Do you see any sign that the Astros players feel like their World Series win is not worth so much? What perspective do they have that makes the victory seem so important? I can't even cheat at Solitaire or a video game without feeling a little bad, like my victory doesn't have much value.

I feel bad for MOST of the Astros from the '17 team because they did not have the clout to call a team meeting or speak to a bunch of other players and start an anti-cheating "revolt, that would have resulted in a team-wide showdown -- in other words, WE'VE GOT TO STOP THIS NOW.

Somebody like Will Harris -- a very good reliever but not a major star or team leader -- what can he possibly do in the real world? Probably nothing. That's why his new Nats teammates don't hold anything against him for being part of the scandal.

Someone with the Nats compared the Astros mess to a fairly recent cheating scandal at a high-class prep school when there was widespread cheating on, I think, an SAT test. The parents got together and made the case that it was the fault of the test PROCTORS for not paying more attention to the kids taking the test! Hey, there's nothing wrong with my kid -- who cheated on his SAT -- it was the proctor's fault for not keeping a closer eye on him.


Boz, Really appreciated your column on the bullpen. And it's worth noting that for all of their historic badness by ERA, advanced stats had the Nats' pen last year as merely "bad" not "historically awful." They were 20th in baseball by reliever WAR (just behind the Braves and just ahead of the Phillies and Mets), and their 4.94 FIP/5.03 xFIP, while not *good*, say that they were also more than a bit unlucky. You can see what the projection systems see, pretty easily, as well as upside. But even beyond that, and beyond getting rid of the absolute worst performers, what seems to me the most hopeful area for improvement is in the outings their best pitchers *won't* have to take - Doolittle getting worn into the ground, Suero pitching three straight days and four of five - which is when they always got most lit up.

I agree. No bullpen is injury proof. But the Nats have three relievers for the closer and set up roles -- one more than they need. That means Doolittle, Hudson and Harris can stay well rested, get good matchups, etc. The Nats also may have four middle-inning relievers for what usually takes about three arms -- so the same thing applies to Suero, Rainey, Strickland (who has looked good so far) and perhaps Elias. Finally, I assume Joe Ross, who had an impressive bullpen session the other day, will probably be the fifth starter with Austin Voth (out of options) as a long man with Erick Fedde (one option left) probably waiting in the minors -- break glass when needed.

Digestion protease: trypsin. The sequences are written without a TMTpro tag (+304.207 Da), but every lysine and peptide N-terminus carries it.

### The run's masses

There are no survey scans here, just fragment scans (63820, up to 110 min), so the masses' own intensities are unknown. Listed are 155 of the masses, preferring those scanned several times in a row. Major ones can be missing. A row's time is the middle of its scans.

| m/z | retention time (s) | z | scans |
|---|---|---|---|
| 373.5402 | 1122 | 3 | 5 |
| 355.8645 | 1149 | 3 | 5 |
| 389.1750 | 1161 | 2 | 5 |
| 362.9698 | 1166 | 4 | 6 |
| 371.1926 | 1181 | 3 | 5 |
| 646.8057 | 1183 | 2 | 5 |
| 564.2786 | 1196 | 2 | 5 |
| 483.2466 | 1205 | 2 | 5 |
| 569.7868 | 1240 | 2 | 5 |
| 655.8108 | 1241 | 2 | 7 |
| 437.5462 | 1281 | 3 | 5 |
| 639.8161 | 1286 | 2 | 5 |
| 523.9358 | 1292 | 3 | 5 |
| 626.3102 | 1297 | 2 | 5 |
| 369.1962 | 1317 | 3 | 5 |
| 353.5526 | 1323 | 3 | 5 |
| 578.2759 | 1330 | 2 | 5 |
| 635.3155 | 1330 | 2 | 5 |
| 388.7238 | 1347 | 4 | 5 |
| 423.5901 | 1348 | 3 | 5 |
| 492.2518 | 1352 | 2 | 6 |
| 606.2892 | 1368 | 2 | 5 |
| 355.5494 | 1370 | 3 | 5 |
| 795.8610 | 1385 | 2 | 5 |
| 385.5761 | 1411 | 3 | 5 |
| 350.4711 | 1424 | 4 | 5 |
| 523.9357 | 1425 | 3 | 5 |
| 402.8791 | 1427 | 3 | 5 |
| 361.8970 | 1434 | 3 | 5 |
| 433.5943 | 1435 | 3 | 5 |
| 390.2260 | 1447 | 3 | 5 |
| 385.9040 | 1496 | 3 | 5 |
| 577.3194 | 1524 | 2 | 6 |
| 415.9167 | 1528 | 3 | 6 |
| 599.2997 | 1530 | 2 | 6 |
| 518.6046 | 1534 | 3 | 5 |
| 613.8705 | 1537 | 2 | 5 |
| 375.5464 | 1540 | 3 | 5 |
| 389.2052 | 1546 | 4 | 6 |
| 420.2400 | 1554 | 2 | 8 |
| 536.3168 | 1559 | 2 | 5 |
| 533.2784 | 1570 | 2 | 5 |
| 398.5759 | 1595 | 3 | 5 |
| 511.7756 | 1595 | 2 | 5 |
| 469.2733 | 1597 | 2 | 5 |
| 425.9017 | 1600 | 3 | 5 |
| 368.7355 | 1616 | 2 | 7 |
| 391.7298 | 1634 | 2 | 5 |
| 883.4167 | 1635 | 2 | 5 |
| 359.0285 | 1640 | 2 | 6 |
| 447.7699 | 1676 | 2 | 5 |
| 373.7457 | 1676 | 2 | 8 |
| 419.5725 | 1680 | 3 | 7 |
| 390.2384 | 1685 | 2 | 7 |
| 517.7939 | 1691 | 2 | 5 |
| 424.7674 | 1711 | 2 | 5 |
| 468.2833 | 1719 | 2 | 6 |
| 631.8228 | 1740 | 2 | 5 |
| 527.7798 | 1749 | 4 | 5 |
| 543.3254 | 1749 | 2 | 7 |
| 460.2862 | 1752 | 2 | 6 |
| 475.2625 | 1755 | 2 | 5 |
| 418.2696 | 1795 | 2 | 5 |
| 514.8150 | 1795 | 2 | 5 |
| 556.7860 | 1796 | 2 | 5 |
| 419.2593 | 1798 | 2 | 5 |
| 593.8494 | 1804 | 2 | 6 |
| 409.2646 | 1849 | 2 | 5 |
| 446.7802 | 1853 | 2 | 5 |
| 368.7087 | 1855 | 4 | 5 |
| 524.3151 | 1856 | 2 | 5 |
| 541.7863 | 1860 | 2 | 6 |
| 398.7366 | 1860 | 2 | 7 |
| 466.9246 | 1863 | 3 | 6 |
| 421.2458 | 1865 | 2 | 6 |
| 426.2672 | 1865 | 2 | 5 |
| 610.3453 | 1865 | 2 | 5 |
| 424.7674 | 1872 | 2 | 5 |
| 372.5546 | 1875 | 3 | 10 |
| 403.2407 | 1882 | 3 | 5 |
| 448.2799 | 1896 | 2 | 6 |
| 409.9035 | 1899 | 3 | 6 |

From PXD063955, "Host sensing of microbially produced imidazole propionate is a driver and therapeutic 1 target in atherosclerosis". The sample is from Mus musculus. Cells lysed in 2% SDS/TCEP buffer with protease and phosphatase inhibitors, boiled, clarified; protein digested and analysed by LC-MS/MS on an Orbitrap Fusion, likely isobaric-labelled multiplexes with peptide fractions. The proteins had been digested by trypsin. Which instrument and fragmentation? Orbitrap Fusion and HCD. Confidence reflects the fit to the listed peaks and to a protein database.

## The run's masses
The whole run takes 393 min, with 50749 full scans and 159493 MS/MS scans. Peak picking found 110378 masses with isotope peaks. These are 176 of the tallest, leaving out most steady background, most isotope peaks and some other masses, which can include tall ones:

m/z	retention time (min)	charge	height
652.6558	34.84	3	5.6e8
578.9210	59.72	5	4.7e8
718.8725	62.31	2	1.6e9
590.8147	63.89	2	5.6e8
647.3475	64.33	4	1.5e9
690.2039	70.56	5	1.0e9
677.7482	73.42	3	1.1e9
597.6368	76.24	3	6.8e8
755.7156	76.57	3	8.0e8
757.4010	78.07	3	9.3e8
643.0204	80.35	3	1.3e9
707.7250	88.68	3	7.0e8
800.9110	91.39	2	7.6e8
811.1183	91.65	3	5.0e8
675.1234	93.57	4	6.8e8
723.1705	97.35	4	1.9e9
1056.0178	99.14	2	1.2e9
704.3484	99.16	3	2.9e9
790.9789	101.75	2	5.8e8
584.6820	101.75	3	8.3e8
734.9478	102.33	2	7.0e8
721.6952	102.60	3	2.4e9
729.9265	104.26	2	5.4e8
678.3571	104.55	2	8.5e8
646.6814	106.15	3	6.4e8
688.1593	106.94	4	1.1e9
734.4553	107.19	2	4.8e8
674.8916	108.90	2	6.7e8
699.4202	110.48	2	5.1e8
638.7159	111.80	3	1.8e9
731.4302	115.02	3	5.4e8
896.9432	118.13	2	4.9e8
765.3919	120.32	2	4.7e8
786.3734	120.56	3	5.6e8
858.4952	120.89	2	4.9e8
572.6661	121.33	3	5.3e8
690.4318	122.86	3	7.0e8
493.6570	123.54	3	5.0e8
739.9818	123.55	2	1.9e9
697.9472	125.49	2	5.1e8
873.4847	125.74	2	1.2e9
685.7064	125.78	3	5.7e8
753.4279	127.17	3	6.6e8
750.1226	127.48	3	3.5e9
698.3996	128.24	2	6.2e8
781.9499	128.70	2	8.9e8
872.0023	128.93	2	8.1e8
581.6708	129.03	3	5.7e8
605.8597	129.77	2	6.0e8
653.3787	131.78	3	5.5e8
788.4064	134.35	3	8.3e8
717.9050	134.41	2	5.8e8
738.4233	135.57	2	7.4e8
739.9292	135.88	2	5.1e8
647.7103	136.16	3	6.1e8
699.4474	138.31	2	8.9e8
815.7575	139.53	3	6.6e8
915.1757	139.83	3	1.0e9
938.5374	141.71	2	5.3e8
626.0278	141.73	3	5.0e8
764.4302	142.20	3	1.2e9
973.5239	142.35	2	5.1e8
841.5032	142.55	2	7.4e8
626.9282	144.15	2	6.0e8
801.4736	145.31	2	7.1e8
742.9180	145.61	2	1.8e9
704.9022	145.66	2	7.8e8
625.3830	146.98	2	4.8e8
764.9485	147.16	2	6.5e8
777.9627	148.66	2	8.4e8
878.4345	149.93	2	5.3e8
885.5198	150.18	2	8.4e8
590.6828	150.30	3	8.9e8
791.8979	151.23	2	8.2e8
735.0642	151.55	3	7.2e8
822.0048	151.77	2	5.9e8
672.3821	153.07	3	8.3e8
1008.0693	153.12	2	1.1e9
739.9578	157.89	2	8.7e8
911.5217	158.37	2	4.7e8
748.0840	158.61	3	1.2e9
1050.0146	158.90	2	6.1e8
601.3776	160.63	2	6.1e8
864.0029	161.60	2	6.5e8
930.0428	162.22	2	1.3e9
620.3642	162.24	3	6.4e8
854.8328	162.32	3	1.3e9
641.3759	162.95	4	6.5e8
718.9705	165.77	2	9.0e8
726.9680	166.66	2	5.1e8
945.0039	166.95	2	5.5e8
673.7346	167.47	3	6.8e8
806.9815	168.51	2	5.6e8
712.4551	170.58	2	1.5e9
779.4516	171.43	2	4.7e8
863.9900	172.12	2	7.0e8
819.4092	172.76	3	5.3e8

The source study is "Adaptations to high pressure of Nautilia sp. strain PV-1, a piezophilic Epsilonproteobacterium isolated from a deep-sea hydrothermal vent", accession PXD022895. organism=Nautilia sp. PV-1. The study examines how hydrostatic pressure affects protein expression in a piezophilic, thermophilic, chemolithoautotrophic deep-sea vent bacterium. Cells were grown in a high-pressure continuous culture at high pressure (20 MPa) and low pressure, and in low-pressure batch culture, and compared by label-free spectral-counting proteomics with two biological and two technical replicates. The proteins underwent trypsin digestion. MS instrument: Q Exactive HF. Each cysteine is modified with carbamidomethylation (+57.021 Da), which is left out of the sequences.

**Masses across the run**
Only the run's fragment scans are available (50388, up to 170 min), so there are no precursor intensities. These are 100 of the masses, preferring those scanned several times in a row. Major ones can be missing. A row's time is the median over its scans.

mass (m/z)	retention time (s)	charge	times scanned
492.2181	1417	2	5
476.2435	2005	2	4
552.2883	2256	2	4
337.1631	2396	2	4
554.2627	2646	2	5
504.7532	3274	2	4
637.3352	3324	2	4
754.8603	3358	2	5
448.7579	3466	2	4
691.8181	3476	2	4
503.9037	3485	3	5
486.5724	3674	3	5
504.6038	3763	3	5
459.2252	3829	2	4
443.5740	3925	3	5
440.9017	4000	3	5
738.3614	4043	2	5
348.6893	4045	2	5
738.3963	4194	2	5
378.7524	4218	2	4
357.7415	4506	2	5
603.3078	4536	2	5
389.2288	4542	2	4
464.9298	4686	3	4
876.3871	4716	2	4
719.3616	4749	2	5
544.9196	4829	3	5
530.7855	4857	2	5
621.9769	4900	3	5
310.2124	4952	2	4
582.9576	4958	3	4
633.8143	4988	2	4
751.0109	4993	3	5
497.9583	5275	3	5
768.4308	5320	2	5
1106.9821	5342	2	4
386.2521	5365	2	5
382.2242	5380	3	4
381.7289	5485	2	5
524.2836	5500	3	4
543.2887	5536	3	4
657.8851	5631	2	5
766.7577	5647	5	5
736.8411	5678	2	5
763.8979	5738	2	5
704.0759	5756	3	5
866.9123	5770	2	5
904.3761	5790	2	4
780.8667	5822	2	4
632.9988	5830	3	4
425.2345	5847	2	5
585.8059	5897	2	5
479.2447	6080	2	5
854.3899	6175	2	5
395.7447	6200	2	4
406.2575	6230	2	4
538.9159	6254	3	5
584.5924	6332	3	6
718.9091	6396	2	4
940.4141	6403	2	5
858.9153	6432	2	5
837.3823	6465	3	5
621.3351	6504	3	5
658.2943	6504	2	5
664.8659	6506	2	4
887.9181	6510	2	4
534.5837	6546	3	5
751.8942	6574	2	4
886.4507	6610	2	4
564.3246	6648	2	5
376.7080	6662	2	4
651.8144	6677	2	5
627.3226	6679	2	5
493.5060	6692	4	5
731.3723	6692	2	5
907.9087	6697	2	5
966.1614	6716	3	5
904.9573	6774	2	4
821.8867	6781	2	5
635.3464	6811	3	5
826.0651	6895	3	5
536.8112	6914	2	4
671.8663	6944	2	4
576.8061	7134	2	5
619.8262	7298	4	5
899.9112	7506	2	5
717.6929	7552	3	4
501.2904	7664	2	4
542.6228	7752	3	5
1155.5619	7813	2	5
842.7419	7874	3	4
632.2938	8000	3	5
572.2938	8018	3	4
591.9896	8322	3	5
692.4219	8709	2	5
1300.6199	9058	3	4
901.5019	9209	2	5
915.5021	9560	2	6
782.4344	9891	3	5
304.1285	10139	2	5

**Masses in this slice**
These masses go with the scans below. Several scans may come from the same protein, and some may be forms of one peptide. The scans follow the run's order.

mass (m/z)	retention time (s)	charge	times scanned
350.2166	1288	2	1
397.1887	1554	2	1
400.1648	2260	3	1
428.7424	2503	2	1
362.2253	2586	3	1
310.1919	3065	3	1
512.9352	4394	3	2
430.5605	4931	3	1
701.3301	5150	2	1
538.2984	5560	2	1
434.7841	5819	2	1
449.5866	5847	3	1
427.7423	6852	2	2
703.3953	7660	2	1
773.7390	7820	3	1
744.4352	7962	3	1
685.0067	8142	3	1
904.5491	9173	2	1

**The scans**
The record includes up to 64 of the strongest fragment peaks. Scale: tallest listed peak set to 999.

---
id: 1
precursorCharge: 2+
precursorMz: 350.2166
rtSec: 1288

Compared to previous Nats pens, this one has good depth. Javy Guerra is doing some mentoring and was useful last year.

My guess is that the Nats will not miss Rendon very much in the regular season because their improved bullpen will compensate for his absence. I could be wrong. But even if the Nats lose 50 runs in value from Anthony's bat and glove, they'll pick up that much and more from the better bullpen, plus upgrades at second (Starlin Castro instead of Brian Dozier) and platoon first baseman Eric Thames (instead of Matt Adams).

Where they'll miss Rendon most will be in October, assuming they get there, when they must face elite pitching. Last year, the Nats kept saying that they were "Made for October" if they could just get to October. This year, they look like a 90-to-95-win reglar season team but not so perfectly made for October because foes may pitch around Soto. The Rendon-Soto combo was dynamite.

BTW, Soto arrived in camp today and "Wow." He looks like a man now. At 21, he's still filling out and keeps lifting weights. He doesn't look muscle-bound, as they used to say. Just like he had one last period of "filling out." Don't know if that will impact his bat-to-ball skill level but when the bat DOES hit the ball that poor ball is going to go even further. This may be the first year when we get a sense of his mature  power level -- is he already there in the 30's or is he going to have 40-homer years? As long as that .400 on-base percentage is there, don't worry about anything.